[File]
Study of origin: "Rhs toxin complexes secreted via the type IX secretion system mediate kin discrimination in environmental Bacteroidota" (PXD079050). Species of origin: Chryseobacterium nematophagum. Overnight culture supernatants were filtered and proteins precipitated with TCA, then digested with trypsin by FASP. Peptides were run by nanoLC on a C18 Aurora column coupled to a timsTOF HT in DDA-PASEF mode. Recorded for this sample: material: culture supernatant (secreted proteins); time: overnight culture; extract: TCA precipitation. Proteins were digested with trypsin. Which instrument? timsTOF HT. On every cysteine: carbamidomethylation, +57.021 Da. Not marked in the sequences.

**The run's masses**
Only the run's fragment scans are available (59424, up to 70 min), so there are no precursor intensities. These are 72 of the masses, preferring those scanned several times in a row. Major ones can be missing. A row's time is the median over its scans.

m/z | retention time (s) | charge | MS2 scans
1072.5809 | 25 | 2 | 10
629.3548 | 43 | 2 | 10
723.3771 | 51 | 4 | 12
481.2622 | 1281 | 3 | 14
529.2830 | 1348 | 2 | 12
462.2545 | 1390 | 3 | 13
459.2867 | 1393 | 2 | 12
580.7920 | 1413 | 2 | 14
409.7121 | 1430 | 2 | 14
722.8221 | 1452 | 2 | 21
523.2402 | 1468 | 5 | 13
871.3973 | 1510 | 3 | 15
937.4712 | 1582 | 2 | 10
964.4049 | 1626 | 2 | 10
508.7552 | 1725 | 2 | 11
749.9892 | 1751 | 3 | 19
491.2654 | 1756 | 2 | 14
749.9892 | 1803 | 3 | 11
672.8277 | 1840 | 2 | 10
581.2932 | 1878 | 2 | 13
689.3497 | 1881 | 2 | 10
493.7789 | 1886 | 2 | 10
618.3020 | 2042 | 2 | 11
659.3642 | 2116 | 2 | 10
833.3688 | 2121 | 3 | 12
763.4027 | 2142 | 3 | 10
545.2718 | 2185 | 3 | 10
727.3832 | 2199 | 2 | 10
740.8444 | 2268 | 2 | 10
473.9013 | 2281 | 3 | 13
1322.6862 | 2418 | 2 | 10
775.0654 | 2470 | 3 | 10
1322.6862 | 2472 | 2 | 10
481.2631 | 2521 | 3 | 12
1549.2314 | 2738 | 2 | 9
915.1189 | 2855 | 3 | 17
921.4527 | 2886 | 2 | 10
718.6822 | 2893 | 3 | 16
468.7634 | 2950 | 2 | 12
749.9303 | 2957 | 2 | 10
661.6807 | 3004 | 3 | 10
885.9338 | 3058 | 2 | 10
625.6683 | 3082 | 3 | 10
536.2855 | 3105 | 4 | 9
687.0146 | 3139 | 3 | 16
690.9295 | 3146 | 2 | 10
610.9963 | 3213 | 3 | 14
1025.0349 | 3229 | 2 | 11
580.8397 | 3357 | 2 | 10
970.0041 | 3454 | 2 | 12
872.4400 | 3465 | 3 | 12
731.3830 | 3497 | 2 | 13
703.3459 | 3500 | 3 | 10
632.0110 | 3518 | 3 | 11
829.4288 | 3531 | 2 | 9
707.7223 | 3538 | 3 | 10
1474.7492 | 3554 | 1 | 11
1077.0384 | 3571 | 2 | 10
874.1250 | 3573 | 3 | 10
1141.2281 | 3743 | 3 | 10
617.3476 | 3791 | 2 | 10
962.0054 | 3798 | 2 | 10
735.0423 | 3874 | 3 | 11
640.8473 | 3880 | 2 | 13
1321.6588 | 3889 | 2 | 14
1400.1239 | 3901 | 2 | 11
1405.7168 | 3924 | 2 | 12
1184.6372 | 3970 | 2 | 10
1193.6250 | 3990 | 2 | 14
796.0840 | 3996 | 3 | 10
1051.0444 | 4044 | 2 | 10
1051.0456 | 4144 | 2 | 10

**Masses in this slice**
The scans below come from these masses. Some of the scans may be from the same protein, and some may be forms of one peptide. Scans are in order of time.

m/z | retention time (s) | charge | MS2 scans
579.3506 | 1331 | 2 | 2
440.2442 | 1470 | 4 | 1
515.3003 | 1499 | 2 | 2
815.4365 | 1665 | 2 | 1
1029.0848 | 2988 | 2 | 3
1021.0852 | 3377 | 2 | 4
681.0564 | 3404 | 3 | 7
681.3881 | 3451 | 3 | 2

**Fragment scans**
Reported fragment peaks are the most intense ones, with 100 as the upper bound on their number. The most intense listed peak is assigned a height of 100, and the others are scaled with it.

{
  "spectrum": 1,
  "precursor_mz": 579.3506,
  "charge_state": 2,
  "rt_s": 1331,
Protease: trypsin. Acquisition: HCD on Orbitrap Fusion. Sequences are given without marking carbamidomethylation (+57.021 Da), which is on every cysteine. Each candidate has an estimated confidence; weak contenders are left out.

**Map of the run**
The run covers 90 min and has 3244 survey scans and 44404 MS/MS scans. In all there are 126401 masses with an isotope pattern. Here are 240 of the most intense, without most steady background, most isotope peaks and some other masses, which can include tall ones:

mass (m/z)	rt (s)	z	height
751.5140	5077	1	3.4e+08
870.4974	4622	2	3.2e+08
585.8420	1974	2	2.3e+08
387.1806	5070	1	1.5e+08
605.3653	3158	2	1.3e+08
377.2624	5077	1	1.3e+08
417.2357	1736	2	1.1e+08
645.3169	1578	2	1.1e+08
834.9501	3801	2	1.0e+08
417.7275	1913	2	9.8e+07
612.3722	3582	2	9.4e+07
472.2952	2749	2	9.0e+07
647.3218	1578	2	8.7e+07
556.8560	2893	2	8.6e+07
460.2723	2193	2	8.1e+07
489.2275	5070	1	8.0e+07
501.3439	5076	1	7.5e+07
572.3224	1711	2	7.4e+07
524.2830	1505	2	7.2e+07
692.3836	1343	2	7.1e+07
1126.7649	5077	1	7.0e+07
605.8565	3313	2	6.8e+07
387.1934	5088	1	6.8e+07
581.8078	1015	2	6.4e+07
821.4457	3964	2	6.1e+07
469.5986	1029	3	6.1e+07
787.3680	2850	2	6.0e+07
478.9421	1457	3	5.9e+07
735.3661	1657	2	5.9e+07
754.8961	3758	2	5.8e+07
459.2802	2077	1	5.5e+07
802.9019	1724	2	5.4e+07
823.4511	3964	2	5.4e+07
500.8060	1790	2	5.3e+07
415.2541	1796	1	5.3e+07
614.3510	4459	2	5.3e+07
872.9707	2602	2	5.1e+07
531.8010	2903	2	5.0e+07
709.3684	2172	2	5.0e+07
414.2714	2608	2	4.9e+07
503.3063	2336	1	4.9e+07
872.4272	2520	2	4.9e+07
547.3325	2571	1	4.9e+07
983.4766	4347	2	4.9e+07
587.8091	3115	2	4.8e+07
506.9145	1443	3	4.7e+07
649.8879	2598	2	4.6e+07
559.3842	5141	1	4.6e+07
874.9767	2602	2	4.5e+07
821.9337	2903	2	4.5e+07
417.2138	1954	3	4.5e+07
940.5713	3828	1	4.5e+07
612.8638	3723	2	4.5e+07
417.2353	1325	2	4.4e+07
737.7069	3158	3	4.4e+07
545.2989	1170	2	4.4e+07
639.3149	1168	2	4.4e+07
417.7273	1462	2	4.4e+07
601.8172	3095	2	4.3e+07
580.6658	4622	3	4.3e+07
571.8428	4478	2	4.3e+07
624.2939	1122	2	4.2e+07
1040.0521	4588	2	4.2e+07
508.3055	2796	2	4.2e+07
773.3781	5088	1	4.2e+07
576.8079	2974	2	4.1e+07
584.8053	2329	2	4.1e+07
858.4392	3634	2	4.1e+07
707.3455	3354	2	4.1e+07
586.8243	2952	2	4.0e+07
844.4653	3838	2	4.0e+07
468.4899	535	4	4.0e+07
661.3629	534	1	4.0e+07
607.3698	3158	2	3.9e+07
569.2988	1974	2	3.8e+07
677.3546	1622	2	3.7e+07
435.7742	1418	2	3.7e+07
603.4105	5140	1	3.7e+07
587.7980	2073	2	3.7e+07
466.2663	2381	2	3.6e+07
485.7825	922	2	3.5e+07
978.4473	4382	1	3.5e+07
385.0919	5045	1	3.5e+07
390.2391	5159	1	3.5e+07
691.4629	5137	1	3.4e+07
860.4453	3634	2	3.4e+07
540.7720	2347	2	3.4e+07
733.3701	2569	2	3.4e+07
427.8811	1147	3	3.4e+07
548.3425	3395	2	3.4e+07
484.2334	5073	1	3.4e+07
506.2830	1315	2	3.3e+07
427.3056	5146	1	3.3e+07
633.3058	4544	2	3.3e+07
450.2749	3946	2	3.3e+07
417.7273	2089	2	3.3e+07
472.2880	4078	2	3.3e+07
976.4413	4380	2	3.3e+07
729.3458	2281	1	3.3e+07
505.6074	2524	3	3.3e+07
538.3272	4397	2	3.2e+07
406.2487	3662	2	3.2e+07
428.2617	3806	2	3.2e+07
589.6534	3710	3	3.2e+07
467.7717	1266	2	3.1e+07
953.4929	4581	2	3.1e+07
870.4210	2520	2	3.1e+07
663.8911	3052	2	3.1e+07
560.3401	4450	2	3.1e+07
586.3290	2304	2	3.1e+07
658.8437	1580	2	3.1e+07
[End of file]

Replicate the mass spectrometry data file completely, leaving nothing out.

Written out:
Study of origin: "Rhs toxin complexes secreted via the type IX secretion system mediate kin discrimination in environmental Bacteroidota" (PXD079050). Species of origin: Chryseobacterium nematophagum. Overnight culture supernatants were filtered and proteins precipitated with TCA, then digested with trypsin by FASP. Peptides were run by nanoLC on a C18 Aurora column coupled to a timsTOF HT in DDA-PASEF mode. Recorded for this sample: material: culture supernatant (secreted proteins); time: overnight culture; extract: TCA precipitation. Proteins were digested with trypsin. Which instrument? timsTOF HT. On every cysteine: carbamidomethylation, +57.021 Da. Not marked in the sequences.

**The run's masses**
Only the run's fragment scans are available (59424, up to 70 min), so there are no precursor intensities. These are 72 of the masses, preferring those scanned several times in a row. Major ones can be missing. A row's time is the median over its scans.

m/z | retention time (s) | charge | MS2 scans
1072.5809 | 25 | 2 | 10
629.3548 | 43 | 2 | 10
723.3771 | 51 | 4 | 12
481.2622 | 1281 | 3 | 14
529.2830 | 1348 | 2 | 12
462.2545 | 1390 | 3 | 13
459.2867 | 1393 | 2 | 12
580.7920 | 1413 | 2 | 14
409.7121 | 1430 | 2 | 14
722.8221 | 1452 | 2 | 21
523.2402 | 1468 | 5 | 13
871.3973 | 1510 | 3 | 15
937.4712 | 1582 | 2 | 10
964.4049 | 1626 | 2 | 10
508.7552 | 1725 | 2 | 11
749.9892 | 1751 | 3 | 19
491.2654 | 1756 | 2 | 14
749.9892 | 1803 | 3 | 11
672.8277 | 1840 | 2 | 10
581.2932 | 1878 | 2 | 13
689.3497 | 1881 | 2 | 10
493.7789 | 1886 | 2 | 10
618.3020 | 2042 | 2 | 11
659.3642 | 2116 | 2 | 10
833.3688 | 2121 | 3 | 12
763.4027 | 2142 | 3 | 10
545.2718 | 2185 | 3 | 10
727.3832 | 2199 | 2 | 10
740.8444 | 2268 | 2 | 10
473.9013 | 2281 | 3 | 13
1322.6862 | 2418 | 2 | 10
775.0654 | 2470 | 3 | 10
1322.6862 | 2472 | 2 | 10
481.2631 | 2521 | 3 | 12
1549.2314 | 2738 | 2 | 9
915.1189 | 2855 | 3 | 17
921.4527 | 2886 | 2 | 10
718.6822 | 2893 | 3 | 16
468.7634 | 2950 | 2 | 12
749.9303 | 2957 | 2 | 10
661.6807 | 3004 | 3 | 10
885.9338 | 3058 | 2 | 10
625.6683 | 3082 | 3 | 10
536.2855 | 3105 | 4 | 9
687.0146 | 3139 | 3 | 16
690.9295 | 3146 | 2 | 10
610.9963 | 3213 | 3 | 14
1025.0349 | 3229 | 2 | 11
580.8397 | 3357 | 2 | 10
970.0041 | 3454 | 2 | 12
872.4400 | 3465 | 3 | 12
731.3830 | 3497 | 2 | 13
703.3459 | 3500 | 3 | 10
632.0110 | 3518 | 3 | 11
829.4288 | 3531 | 2 | 9
707.7223 | 3538 | 3 | 10
1474.7492 | 3554 | 1 | 11
1077.0384 | 3571 | 2 | 10
874.1250 | 3573 | 3 | 10
1141.2281 | 3743 | 3 | 10
617.3476 | 3791 | 2 | 10
962.0054 | 3798 | 2 | 10
735.0423 | 3874 | 3 | 11
640.8473 | 3880 | 2 | 13
1321.6588 | 3889 | 2 | 14
1400.1239 | 3901 | 2 | 11
1405.7168 | 3924 | 2 | 12
1184.6372 | 3970 | 2 | 10
1193.6250 | 3990 | 2 | 14
796.0840 | 3996 | 3 | 10
1051.0444 | 4044 | 2 | 10
1051.0456 | 4144 | 2 | 10

**Masses in this slice**
The scans below come from these masses. Some of the scans may be from the same protein, and some may be forms of one peptide. Scans are in order of time.

m/z | retention time (s) | charge | MS2 scans
579.3506 | 1331 | 2 | 2
440.2442 | 1470 | 4 | 1
515.3003 | 1499 | 2 | 2
815.4365 | 1665 | 2 | 1
1029.0848 | 2988 | 2 | 3
1021.0852 | 3377 | 2 | 4
681.0564 | 3404 | 3 | 7
681.3881 | 3451 | 3 | 2

**Fragment scans**
Reported fragment peaks are the most intense ones, with 100 as the upper bound on their number. The most intense listed peak is assigned a height of 100, and the others are scaled with it.

{
  "spectrum": 1,
  "precursor_mz": 579.3506,
  "charge_state": 2,
  "rt_s": 1331,
Protease: trypsin. Acquisition: HCD on Orbitrap Fusion. Sequences are given without marking carbamidomethylation (+57.021 Da), which is on every cysteine. Each candidate has an estimated confidence; weak contenders are left out.

**Map of the run**
The run covers 90 min and has 3244 survey scans and 44404 MS/MS scans. In all there are 126401 masses with an isotope pattern. Here are 240 of the most intense, without most steady background, most isotope peaks and some other masses, which can include tall ones:

mass (m/z)	rt (s)	z	height
751.5140	5077	1	3.4e+08
870.4974	4622	2	3.2e+08
585.8420	1974	2	2.3e+08
387.1806	5070	1	1.5e+08
605.3653	3158	2	1.3e+08
377.2624	5077	1	1.3e+08
417.2357	1736	2	1.1e+08
645.3169	1578	2	1.1e+08
834.9501	3801	2	1.0e+08
417.7275	1913	2	9.8e+07
612.3722	3582	2	9.4e+07
472.2952	2749	2	9.0e+07
647.3218	1578	2	8.7e+07
556.8560	2893	2	8.6e+07
460.2723	2193	2	8.1e+07
489.2275	5070	1	8.0e+07
501.3439	5076	1	7.5e+07
572.3224	1711	2	7.4e+07
524.2830	1505	2	7.2e+07
692.3836	1343	2	7.1e+07
1126.7649	5077	1	7.0e+07
605.8565	3313	2	6.8e+07
387.1934	5088	1	6.8e+07
581.8078	1015	2	6.4e+07
821.4457	3964	2	6.1e+07
469.5986	1029	3	6.1e+07
787.3680	2850	2	6.0e+07
478.9421	1457	3	5.9e+07
735.3661	1657	2	5.9e+07
754.8961	3758	2	5.8e+07
459.2802	2077	1	5.5e+07
802.9019	1724	2	5.4e+07
823.4511	3964	2	5.4e+07
500.8060	1790	2	5.3e+07
415.2541	1796	1	5.3e+07
614.3510	4459	2	5.3e+07
872.9707	2602	2	5.1e+07
531.8010	2903	2	5.0e+07
709.3684	2172	2	5.0e+07
414.2714	2608	2	4.9e+07
503.3063	2336	1	4.9e+07
872.4272	2520	2	4.9e+07
547.3325	2571	1	4.9e+07
983.4766	4347	2	4.9e+07
587.8091	3115	2	4.8e+07
506.9145	1443	3	4.7e+07
649.8879	2598	2	4.6e+07
559.3842	5141	1	4.6e+07
874.9767	2602	2	4.5e+07
821.9337	2903	2	4.5e+07
417.2138	1954	3	4.5e+07
940.5713	3828	1	4.5e+07
612.8638	3723	2	4.5e+07
417.2353	1325	2	4.4e+07
737.7069	3158	3	4.4e+07
545.2989	1170	2	4.4e+07
639.3149	1168	2	4.4e+07
417.7273	1462	2	4.4e+07
601.8172	3095	2	4.3e+07
580.6658	4622	3	4.3e+07
571.8428	4478	2	4.3e+07
624.2939	1122	2	4.2e+07
1040.0521	4588	2	4.2e+07
508.3055	2796	2	4.2e+07
773.3781	5088	1	4.2e+07
576.8079	2974	2	4.1e+07
584.8053	2329	2	4.1e+07
858.4392	3634	2	4.1e+07
707.3455	3354	2	4.1e+07
586.8243	2952	2	4.0e+07
844.4653	3838	2	4.0e+07
468.4899	535	4	4.0e+07
661.3629	534	1	4.0e+07
607.3698	3158	2	3.9e+07
569.2988	1974	2	3.8e+07
677.3546	1622	2	3.7e+07
435.7742	1418	2	3.7e+07
603.4105	5140	1	3.7e+07
587.7980	2073	2	3.7e+07
466.2663	2381	2	3.6e+07
485.7825	922	2	3.5e+07
978.4473	4382	1	3.5e+07
385.0919	5045	1	3.5e+07
390.2391	5159	1	3.5e+07
691.4629	5137	1	3.4e+07
860.4453	3634	2	3.4e+07
540.7720	2347	2	3.4e+07
733.3701	2569	2	3.4e+07
427.8811	1147	3	3.4e+07
548.3425	3395	2	3.4e+07
484.2334	5073	1	3.4e+07
506.2830	1315	2	3.3e+07
427.3056	5146	1	3.3e+07
633.3058	4544	2	3.3e+07
450.2749	3946	2	3.3e+07
417.7273	2089	2	3.3e+07
472.2880	4078	2	3.3e+07
976.4413	4380	2	3.3e+07
729.3458	2281	1	3.3e+07
505.6074	2524	3	3.3e+07
538.3272	4397	2	3.2e+07
406.2487	3662	2	3.2e+07
428.2617	3806	2	3.2e+07
589.6534	3710	3	3.2e+07
467.7717	1266	2	3.1e+07
953.4929	4581	2	3.1e+07
870.4210	2520	2	3.1e+07
663.8911	3052	2	3.1e+07
560.3401	4450	2	3.1e+07
586.3290	2304	2	3.1e+07
658.8437	1580	2	3.1e+07